Very low and high predialysis serum bicarbonate levels are risk factors for mortality: what are the Appropriate Interventions?

Semin Dial. May-Jun 2010;23(3):253-7. doi: 10.1111/j.1525-139X.2010.00737.x.


Adjustment of bath [HCO(3)(-)] to "normalize" predialysis serum [HCO(3)(-)] in patients receiving intermittent hemodialysis has been advocated to prevent the adverse effects of metabolic acidosis. However, when mortality risk has been evaluated in hemodialysis patients in relation to their nadir serum [HCO(3)(-)], an increase in risk is noted both with very low values (<18 mmol/l) and very high values (>27 mmol/l). If mortality risk is adjusted for comorbidity, age and effectiveness of dialysis, as well as for nutritional and inflammatory factors, very low predialysis values remain an independent risk factor, but the risk for high values virtually disappears. Patients with mild predialysis metabolic acidosis (serum [HCO(3)(-)] 18-23 mmol/l) have the lowest mortality risk. Metabolic acidosis has adverse effects on bone and muscle metabolism in patients receiving hemodialysis but, unless the acidosis is severe, these effects appear to be overshadowed by nutritional and inflammatory influences. This commentary reviews the principles of acid-base homeostasis in patients receiving intermittent hemodialysis and the studies that have addressed the adverse effects of metabolic acidosis in this patient population. It concludes that high predialysis serum [HCO(3)(-)] values are likely a marker for malnutrition and comorbidity, whereas very low values may be an indication for direct treatment. The latter should be addressed using strategies to increase predialysis values, whereas the former need attention directed to nutritional factors and comorbidity.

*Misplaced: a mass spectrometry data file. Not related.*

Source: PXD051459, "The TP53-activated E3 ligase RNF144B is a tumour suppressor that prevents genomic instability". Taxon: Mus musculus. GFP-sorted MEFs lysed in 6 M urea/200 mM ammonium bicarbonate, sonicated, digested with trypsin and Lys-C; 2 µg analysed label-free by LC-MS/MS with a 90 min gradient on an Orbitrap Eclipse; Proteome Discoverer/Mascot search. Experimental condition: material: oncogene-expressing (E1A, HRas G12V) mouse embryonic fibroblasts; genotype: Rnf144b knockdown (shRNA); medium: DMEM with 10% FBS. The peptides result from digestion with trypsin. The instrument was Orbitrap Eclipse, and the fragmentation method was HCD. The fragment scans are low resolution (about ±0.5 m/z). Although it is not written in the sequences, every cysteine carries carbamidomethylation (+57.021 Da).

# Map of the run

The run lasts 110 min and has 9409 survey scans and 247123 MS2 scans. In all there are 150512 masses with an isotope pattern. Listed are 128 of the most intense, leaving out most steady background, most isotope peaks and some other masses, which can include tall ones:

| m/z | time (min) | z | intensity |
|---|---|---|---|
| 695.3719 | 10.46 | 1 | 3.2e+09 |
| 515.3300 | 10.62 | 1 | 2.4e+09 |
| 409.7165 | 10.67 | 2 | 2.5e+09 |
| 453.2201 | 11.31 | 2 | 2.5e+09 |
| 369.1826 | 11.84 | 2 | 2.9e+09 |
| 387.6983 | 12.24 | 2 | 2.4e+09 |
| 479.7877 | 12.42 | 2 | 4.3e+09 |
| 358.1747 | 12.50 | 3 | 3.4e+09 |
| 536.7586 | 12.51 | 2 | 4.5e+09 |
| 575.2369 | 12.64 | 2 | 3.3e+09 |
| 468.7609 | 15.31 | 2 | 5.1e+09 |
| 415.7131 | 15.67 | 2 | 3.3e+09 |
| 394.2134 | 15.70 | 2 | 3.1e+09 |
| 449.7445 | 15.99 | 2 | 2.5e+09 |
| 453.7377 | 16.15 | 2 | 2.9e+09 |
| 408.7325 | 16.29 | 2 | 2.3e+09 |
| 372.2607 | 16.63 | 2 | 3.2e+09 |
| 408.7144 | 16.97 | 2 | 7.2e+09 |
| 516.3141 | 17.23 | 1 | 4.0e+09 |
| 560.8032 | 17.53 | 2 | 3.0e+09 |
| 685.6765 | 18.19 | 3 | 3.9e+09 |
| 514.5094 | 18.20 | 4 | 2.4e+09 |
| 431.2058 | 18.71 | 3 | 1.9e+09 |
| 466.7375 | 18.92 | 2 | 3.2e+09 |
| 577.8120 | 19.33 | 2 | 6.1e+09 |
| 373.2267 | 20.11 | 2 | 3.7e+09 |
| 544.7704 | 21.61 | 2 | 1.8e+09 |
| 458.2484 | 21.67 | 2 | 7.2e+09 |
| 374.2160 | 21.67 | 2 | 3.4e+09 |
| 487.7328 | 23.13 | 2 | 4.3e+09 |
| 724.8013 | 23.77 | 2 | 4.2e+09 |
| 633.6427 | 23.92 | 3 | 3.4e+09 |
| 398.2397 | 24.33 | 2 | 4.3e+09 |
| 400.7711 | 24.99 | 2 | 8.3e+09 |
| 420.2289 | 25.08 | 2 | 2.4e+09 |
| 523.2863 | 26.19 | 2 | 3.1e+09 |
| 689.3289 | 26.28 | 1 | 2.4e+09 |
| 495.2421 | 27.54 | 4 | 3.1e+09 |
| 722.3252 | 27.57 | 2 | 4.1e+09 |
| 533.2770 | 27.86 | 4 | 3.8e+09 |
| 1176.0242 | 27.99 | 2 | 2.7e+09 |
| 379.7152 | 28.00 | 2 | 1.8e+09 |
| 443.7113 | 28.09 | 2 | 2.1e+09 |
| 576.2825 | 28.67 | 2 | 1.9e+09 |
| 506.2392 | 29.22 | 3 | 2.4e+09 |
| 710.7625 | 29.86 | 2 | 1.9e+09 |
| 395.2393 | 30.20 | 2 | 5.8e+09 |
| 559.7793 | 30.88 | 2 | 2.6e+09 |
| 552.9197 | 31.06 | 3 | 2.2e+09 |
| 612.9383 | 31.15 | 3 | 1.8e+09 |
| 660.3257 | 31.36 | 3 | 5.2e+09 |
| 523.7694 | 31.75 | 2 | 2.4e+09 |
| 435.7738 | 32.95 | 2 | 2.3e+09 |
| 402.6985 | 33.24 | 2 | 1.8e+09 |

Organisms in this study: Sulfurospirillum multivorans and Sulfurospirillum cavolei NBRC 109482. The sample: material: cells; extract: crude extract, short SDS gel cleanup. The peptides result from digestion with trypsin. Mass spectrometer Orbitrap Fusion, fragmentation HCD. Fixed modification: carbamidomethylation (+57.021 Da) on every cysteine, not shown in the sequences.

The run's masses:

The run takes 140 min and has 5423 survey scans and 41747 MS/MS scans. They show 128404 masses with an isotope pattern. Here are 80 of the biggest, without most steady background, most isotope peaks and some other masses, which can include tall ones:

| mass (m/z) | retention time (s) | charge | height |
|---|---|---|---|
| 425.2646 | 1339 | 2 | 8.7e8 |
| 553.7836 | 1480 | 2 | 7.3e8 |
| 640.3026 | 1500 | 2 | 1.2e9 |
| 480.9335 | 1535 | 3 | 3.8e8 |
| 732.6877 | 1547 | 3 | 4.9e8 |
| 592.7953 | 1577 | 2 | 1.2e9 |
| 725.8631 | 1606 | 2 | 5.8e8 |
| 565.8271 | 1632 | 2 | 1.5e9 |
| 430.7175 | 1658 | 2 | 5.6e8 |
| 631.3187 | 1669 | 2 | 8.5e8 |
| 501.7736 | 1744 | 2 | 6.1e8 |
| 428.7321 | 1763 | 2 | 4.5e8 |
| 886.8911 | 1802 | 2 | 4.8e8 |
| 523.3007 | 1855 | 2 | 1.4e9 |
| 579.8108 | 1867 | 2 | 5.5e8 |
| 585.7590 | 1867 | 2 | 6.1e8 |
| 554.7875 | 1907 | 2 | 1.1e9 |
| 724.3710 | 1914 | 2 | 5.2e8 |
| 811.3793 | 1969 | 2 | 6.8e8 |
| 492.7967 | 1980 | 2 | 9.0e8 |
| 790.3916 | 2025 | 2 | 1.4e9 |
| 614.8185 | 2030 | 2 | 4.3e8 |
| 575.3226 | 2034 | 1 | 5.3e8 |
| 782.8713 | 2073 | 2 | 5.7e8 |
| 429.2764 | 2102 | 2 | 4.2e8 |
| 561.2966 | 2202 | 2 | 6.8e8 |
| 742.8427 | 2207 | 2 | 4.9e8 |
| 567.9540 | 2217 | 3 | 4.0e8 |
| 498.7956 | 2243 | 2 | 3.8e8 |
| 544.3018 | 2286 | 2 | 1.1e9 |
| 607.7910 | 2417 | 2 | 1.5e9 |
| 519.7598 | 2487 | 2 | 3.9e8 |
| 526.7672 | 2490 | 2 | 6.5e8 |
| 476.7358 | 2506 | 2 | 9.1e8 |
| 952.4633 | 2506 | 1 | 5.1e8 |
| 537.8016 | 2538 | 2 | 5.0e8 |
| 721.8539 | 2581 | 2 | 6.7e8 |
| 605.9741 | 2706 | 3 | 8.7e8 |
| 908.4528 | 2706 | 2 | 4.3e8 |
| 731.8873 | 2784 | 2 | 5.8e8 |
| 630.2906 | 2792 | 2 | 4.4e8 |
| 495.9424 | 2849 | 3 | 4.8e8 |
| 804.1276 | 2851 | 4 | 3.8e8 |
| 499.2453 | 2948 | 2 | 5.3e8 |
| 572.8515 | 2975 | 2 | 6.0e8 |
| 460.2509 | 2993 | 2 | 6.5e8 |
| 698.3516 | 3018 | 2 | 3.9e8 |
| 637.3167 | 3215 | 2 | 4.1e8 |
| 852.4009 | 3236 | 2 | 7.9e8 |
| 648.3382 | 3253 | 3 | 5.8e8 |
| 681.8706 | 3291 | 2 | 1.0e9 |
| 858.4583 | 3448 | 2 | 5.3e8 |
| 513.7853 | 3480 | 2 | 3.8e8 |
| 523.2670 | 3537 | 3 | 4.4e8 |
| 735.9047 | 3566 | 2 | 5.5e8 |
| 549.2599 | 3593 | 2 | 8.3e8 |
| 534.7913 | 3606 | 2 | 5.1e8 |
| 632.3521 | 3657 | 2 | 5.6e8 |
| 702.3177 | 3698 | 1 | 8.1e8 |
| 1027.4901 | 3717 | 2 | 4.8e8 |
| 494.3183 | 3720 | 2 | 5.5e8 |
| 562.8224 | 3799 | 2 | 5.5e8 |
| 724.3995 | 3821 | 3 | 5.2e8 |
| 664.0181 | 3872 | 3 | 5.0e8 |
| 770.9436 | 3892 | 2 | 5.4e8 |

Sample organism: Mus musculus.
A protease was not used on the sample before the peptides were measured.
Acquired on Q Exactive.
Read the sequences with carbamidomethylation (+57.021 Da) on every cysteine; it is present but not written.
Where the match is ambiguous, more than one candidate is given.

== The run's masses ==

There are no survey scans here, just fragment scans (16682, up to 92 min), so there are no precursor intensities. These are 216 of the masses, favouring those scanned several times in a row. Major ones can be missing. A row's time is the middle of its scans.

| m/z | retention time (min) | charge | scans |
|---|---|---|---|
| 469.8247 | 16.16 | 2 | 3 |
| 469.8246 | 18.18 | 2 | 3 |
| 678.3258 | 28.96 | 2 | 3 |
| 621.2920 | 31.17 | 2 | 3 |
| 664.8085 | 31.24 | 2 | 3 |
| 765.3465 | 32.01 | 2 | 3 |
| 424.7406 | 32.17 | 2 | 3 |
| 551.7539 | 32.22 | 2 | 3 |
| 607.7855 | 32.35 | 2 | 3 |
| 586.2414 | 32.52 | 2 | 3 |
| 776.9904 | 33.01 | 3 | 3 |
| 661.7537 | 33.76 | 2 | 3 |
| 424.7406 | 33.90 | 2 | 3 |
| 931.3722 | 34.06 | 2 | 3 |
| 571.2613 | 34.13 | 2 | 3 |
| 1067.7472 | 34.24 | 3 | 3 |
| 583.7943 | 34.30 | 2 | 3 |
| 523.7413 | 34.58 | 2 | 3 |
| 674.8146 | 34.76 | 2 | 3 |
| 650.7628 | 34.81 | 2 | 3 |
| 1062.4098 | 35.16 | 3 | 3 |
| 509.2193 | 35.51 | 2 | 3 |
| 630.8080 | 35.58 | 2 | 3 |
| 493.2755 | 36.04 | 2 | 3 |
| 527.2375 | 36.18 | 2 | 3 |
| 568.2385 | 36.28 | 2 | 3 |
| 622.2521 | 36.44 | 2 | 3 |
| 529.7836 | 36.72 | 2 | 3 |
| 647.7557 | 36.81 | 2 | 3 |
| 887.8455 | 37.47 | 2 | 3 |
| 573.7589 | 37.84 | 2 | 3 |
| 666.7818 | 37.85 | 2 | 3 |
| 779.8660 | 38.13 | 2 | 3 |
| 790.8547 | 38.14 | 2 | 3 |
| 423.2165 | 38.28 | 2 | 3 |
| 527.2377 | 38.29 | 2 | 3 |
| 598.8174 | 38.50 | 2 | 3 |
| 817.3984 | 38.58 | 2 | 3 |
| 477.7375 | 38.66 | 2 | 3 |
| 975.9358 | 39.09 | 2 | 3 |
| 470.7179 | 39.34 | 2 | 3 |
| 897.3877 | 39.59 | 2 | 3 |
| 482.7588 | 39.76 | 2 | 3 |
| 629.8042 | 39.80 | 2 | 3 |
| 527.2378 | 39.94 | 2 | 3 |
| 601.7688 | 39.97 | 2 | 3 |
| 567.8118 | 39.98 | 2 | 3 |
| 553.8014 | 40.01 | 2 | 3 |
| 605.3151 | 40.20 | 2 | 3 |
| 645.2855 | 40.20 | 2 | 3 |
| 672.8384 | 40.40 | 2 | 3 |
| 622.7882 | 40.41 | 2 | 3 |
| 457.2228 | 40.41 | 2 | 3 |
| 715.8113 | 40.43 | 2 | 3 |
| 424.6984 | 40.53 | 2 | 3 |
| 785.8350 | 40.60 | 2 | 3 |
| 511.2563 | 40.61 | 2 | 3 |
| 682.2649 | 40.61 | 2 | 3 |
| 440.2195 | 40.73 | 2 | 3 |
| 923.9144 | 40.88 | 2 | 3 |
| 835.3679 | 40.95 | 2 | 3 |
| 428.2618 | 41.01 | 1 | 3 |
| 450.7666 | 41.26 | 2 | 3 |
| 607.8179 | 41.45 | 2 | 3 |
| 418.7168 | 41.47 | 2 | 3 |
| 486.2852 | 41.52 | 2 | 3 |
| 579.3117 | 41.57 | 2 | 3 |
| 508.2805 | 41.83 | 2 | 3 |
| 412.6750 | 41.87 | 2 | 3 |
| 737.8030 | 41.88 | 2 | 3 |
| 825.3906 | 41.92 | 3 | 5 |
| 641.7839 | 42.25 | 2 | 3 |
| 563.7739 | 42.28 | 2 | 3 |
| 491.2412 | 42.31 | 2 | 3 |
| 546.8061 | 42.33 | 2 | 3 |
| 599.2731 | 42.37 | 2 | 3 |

Publication types

  • Review

MeSH terms

  • Bicarbonates / blood*
  • Decision Making*
  • Humans
  • Kidney Failure, Chronic* / blood
  • Kidney Failure, Chronic* / mortality
  • Kidney Failure, Chronic* / therapy
  • Renal Dialysis*
  • Risk Factors
  • Survival Rate / trends


  • Bicarbonates